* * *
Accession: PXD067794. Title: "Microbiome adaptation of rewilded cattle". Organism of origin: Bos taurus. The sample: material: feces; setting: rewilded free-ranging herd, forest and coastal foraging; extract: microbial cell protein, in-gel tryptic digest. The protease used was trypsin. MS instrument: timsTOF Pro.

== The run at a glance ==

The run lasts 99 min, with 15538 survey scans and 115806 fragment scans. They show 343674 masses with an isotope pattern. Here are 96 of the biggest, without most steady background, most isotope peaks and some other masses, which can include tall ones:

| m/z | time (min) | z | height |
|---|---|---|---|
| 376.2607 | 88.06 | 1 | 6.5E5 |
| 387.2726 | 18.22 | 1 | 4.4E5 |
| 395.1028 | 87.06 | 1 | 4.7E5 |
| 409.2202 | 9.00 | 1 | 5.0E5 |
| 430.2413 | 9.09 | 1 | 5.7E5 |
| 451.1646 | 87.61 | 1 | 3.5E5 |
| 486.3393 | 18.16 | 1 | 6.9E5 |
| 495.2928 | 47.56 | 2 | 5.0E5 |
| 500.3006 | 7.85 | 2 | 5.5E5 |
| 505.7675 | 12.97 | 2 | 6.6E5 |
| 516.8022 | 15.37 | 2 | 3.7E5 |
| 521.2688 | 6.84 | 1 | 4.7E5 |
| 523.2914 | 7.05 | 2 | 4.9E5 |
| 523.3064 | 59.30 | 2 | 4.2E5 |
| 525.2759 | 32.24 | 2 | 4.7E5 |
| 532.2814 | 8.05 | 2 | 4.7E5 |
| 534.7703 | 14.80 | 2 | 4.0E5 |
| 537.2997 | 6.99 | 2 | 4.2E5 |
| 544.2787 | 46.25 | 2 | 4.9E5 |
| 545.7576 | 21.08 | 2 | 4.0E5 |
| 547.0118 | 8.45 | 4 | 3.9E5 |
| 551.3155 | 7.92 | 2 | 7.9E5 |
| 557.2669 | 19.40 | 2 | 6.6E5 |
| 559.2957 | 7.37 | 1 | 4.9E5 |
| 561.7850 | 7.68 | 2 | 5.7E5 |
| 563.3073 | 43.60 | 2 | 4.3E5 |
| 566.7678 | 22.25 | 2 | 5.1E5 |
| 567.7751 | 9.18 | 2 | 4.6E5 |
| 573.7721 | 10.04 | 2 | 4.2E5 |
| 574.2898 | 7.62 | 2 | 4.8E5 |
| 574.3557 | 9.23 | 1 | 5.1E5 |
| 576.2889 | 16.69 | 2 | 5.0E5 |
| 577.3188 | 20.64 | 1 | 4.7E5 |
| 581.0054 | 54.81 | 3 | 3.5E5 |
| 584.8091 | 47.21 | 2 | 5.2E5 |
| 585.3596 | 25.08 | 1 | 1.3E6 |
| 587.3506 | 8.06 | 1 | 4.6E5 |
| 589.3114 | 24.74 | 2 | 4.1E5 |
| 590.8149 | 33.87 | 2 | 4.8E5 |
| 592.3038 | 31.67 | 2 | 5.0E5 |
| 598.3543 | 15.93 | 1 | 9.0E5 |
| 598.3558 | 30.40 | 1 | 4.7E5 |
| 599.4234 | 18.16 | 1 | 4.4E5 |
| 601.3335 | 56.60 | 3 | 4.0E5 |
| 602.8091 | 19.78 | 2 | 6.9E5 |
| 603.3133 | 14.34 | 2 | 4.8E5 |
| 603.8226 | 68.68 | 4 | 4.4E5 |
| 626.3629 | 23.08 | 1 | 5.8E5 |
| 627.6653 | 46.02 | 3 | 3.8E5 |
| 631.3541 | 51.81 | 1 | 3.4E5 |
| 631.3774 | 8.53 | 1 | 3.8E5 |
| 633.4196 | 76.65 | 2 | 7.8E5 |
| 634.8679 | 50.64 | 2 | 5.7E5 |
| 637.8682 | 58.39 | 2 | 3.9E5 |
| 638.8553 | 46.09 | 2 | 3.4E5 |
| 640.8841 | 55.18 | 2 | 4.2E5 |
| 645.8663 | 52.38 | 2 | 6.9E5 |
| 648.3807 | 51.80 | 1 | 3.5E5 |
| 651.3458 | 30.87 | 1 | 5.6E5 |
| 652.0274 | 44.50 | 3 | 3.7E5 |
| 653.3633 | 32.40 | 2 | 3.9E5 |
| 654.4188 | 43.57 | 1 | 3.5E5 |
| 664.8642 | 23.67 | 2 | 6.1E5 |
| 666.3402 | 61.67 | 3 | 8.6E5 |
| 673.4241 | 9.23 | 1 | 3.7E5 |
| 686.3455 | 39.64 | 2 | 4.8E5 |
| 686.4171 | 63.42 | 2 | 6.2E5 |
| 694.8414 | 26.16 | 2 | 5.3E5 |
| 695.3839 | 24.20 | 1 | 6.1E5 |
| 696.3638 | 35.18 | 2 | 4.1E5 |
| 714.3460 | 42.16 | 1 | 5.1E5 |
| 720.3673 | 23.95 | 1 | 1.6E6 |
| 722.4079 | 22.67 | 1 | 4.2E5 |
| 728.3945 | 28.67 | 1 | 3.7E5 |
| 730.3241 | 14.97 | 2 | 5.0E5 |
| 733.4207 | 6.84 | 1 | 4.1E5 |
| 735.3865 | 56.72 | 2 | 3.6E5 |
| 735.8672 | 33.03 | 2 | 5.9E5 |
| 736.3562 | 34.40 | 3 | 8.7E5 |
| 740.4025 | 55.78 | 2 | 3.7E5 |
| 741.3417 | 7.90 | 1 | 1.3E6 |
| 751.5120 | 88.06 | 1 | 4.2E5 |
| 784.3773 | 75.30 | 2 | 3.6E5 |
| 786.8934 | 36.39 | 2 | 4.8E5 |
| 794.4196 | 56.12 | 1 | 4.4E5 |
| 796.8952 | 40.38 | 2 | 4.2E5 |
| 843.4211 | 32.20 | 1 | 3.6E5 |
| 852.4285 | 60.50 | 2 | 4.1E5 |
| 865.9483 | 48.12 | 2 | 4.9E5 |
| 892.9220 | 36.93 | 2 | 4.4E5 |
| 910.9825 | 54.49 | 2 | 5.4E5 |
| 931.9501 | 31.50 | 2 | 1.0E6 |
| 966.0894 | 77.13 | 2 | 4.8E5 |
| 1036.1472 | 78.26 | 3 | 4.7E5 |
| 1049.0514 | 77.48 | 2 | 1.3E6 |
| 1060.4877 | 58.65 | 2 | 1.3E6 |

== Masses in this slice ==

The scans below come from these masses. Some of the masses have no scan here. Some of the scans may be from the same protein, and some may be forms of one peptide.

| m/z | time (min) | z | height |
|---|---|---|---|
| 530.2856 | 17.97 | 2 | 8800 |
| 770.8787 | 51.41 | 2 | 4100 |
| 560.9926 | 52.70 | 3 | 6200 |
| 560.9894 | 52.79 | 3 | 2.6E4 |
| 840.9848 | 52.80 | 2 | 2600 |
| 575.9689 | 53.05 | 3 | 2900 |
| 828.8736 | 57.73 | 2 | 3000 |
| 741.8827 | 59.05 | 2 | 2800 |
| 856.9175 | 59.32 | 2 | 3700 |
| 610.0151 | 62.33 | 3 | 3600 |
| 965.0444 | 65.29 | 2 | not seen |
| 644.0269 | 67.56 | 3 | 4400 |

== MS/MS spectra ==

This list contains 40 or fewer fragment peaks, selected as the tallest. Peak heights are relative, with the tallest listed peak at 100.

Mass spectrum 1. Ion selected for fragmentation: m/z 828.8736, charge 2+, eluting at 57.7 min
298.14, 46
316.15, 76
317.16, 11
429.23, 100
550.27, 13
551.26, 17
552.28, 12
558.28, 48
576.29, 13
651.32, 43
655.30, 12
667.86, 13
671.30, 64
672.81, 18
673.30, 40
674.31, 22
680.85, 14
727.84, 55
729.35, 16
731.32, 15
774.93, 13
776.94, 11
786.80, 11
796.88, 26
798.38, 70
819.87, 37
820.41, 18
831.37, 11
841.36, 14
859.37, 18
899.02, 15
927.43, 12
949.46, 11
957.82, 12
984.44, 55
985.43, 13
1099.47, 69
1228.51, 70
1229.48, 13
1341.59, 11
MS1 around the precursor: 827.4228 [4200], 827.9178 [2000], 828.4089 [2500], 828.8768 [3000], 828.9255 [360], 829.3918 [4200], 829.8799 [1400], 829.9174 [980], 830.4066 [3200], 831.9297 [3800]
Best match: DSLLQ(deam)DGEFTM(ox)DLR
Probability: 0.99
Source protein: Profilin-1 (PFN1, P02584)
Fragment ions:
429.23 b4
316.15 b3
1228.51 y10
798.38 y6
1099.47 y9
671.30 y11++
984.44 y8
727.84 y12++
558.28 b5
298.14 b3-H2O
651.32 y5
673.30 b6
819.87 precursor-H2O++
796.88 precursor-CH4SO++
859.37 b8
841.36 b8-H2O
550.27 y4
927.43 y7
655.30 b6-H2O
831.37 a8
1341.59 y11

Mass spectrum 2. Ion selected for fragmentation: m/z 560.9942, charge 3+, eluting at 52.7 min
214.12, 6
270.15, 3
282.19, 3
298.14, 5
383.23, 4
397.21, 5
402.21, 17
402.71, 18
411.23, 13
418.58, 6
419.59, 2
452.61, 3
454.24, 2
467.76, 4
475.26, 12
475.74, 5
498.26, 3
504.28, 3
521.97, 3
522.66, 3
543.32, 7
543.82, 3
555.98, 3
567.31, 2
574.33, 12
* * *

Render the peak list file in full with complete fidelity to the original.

Accession: PXD067794. Title: "Microbiome adaptation of rewilded cattle". Organism of origin: Bos taurus. The sample: material: feces; setting: rewilded free-ranging herd, forest and coastal foraging; extract: microbial cell protein, in-gel tryptic digest. The protease used was trypsin. MS instrument: timsTOF Pro.

== The run at a glance ==

The run lasts 99 min, with 15538 survey scans and 115806 fragment scans. They show 343674 masses with an isotope pattern. Here are 96 of the biggest, without most steady background, most isotope peaks and some other masses, which can include tall ones:

| m/z | time (min) | z | height |
|---|---|---|---|
| 376.2607 | 88.06 | 1 | 6.5E5 |
| 387.2726 | 18.22 | 1 | 4.4E5 |
| 395.1028 | 87.06 | 1 | 4.7E5 |
| 409.2202 | 9.00 | 1 | 5.0E5 |
| 430.2413 | 9.09 | 1 | 5.7E5 |
| 451.1646 | 87.61 | 1 | 3.5E5 |
| 486.3393 | 18.16 | 1 | 6.9E5 |
| 495.2928 | 47.56 | 2 | 5.0E5 |
| 500.3006 | 7.85 | 2 | 5.5E5 |
| 505.7675 | 12.97 | 2 | 6.6E5 |
| 516.8022 | 15.37 | 2 | 3.7E5 |
| 521.2688 | 6.84 | 1 | 4.7E5 |
| 523.2914 | 7.05 | 2 | 4.9E5 |
| 523.3064 | 59.30 | 2 | 4.2E5 |
| 525.2759 | 32.24 | 2 | 4.7E5 |
| 532.2814 | 8.05 | 2 | 4.7E5 |
| 534.7703 | 14.80 | 2 | 4.0E5 |
| 537.2997 | 6.99 | 2 | 4.2E5 |
| 544.2787 | 46.25 | 2 | 4.9E5 |
| 545.7576 | 21.08 | 2 | 4.0E5 |
| 547.0118 | 8.45 | 4 | 3.9E5 |
| 551.3155 | 7.92 | 2 | 7.9E5 |
| 557.2669 | 19.40 | 2 | 6.6E5 |
| 559.2957 | 7.37 | 1 | 4.9E5 |
| 561.7850 | 7.68 | 2 | 5.7E5 |
| 563.3073 | 43.60 | 2 | 4.3E5 |
| 566.7678 | 22.25 | 2 | 5.1E5 |
| 567.7751 | 9.18 | 2 | 4.6E5 |
| 573.7721 | 10.04 | 2 | 4.2E5 |
| 574.2898 | 7.62 | 2 | 4.8E5 |
| 574.3557 | 9.23 | 1 | 5.1E5 |
| 576.2889 | 16.69 | 2 | 5.0E5 |
| 577.3188 | 20.64 | 1 | 4.7E5 |
| 581.0054 | 54.81 | 3 | 3.5E5 |
| 584.8091 | 47.21 | 2 | 5.2E5 |
| 585.3596 | 25.08 | 1 | 1.3E6 |
| 587.3506 | 8.06 | 1 | 4.6E5 |
| 589.3114 | 24.74 | 2 | 4.1E5 |
| 590.8149 | 33.87 | 2 | 4.8E5 |
| 592.3038 | 31.67 | 2 | 5.0E5 |
| 598.3543 | 15.93 | 1 | 9.0E5 |
| 598.3558 | 30.40 | 1 | 4.7E5 |
| 599.4234 | 18.16 | 1 | 4.4E5 |
| 601.3335 | 56.60 | 3 | 4.0E5 |
| 602.8091 | 19.78 | 2 | 6.9E5 |
| 603.3133 | 14.34 | 2 | 4.8E5 |
| 603.8226 | 68.68 | 4 | 4.4E5 |
| 626.3629 | 23.08 | 1 | 5.8E5 |
| 627.6653 | 46.02 | 3 | 3.8E5 |
| 631.3541 | 51.81 | 1 | 3.4E5 |
| 631.3774 | 8.53 | 1 | 3.8E5 |
| 633.4196 | 76.65 | 2 | 7.8E5 |
| 634.8679 | 50.64 | 2 | 5.7E5 |
| 637.8682 | 58.39 | 2 | 3.9E5 |
| 638.8553 | 46.09 | 2 | 3.4E5 |
| 640.8841 | 55.18 | 2 | 4.2E5 |
| 645.8663 | 52.38 | 2 | 6.9E5 |
| 648.3807 | 51.80 | 1 | 3.5E5 |
| 651.3458 | 30.87 | 1 | 5.6E5 |
| 652.0274 | 44.50 | 3 | 3.7E5 |
| 653.3633 | 32.40 | 2 | 3.9E5 |
| 654.4188 | 43.57 | 1 | 3.5E5 |
| 664.8642 | 23.67 | 2 | 6.1E5 |
| 666.3402 | 61.67 | 3 | 8.6E5 |
| 673.4241 | 9.23 | 1 | 3.7E5 |
| 686.3455 | 39.64 | 2 | 4.8E5 |
| 686.4171 | 63.42 | 2 | 6.2E5 |
| 694.8414 | 26.16 | 2 | 5.3E5 |
| 695.3839 | 24.20 | 1 | 6.1E5 |
| 696.3638 | 35.18 | 2 | 4.1E5 |
| 714.3460 | 42.16 | 1 | 5.1E5 |
| 720.3673 | 23.95 | 1 | 1.6E6 |
| 722.4079 | 22.67 | 1 | 4.2E5 |
| 728.3945 | 28.67 | 1 | 3.7E5 |
| 730.3241 | 14.97 | 2 | 5.0E5 |
| 733.4207 | 6.84 | 1 | 4.1E5 |
| 735.3865 | 56.72 | 2 | 3.6E5 |
| 735.8672 | 33.03 | 2 | 5.9E5 |
| 736.3562 | 34.40 | 3 | 8.7E5 |
| 740.4025 | 55.78 | 2 | 3.7E5 |
| 741.3417 | 7.90 | 1 | 1.3E6 |
| 751.5120 | 88.06 | 1 | 4.2E5 |
| 784.3773 | 75.30 | 2 | 3.6E5 |
| 786.8934 | 36.39 | 2 | 4.8E5 |
| 794.4196 | 56.12 | 1 | 4.4E5 |
| 796.8952 | 40.38 | 2 | 4.2E5 |
| 843.4211 | 32.20 | 1 | 3.6E5 |
| 852.4285 | 60.50 | 2 | 4.1E5 |
| 865.9483 | 48.12 | 2 | 4.9E5 |
| 892.9220 | 36.93 | 2 | 4.4E5 |
| 910.9825 | 54.49 | 2 | 5.4E5 |
| 931.9501 | 31.50 | 2 | 1.0E6 |
| 966.0894 | 77.13 | 2 | 4.8E5 |
| 1036.1472 | 78.26 | 3 | 4.7E5 |
| 1049.0514 | 77.48 | 2 | 1.3E6 |
| 1060.4877 | 58.65 | 2 | 1.3E6 |

== Masses in this slice ==

The scans below come from these masses. Some of the masses have no scan here. Some of the scans may be from the same protein, and some may be forms of one peptide.

| m/z | time (min) | z | height |
|---|---|---|---|
| 530.2856 | 17.97 | 2 | 8800 |
| 770.8787 | 51.41 | 2 | 4100 |
| 560.9926 | 52.70 | 3 | 6200 |
| 560.9894 | 52.79 | 3 | 2.6E4 |
| 840.9848 | 52.80 | 2 | 2600 |
| 575.9689 | 53.05 | 3 | 2900 |
| 828.8736 | 57.73 | 2 | 3000 |
| 741.8827 | 59.05 | 2 | 2800 |
| 856.9175 | 59.32 | 2 | 3700 |
| 610.0151 | 62.33 | 3 | 3600 |
| 965.0444 | 65.29 | 2 | not seen |
| 644.0269 | 67.56 | 3 | 4400 |

== MS/MS spectra ==

This list contains 40 or fewer fragment peaks, selected as the tallest. Peak heights are relative, with the tallest listed peak at 100.

Mass spectrum 1. Ion selected for fragmentation: m/z 828.8736, charge 2+, eluting at 57.7 min
298.14, 46
316.15, 76
317.16, 11
429.23, 100
550.27, 13
551.26, 17
552.28, 12
558.28, 48
576.29, 13
651.32, 43
655.30, 12
667.86, 13
671.30, 64
672.81, 18
673.30, 40
674.31, 22
680.85, 14
727.84, 55
729.35, 16
731.32, 15
774.93, 13
776.94, 11
786.80, 11
796.88, 26
798.38, 70
819.87, 37
820.41, 18
831.37, 11
841.36, 14
859.37, 18
899.02, 15
927.43, 12
949.46, 11
957.82, 12
984.44, 55
985.43, 13
1099.47, 69
1228.51, 70
1229.48, 13
1341.59, 11
MS1 around the precursor: 827.4228 [4200], 827.9178 [2000], 828.4089 [2500], 828.8768 [3000], 828.9255 [360], 829.3918 [4200], 829.8799 [1400], 829.9174 [980], 830.4066 [3200], 831.9297 [3800]
Best match: DSLLQ(deam)DGEFTM(ox)DLR
Probability: 0.99
Source protein: Profilin-1 (PFN1, P02584)
Fragment ions:
429.23 b4
316.15 b3
1228.51 y10
798.38 y6
1099.47 y9
671.30 y11++
984.44 y8
727.84 y12++
558.28 b5
298.14 b3-H2O
651.32 y5
673.30 b6
819.87 precursor-H2O++
796.88 precursor-CH4SO++
859.37 b8
841.36 b8-H2O
550.27 y4
927.43 y7
655.30 b6-H2O
831.37 a8
1341.59 y11

Mass spectrum 2. Ion selected for fragmentation: m/z 560.9942, charge 3+, eluting at 52.7 min
214.12, 6
270.15, 3
282.19, 3
298.14, 5
383.23, 4
397.21, 5
402.21, 17
402.71, 18
411.23, 13
418.58, 6
419.59, 2
452.61, 3
454.24, 2
467.76, 4
475.26, 12
475.74, 5
498.26, 3
504.28, 3
521.97, 3
522.66, 3
543.32, 7
543.82, 3
555.98, 3
567.31, 2
574.33, 12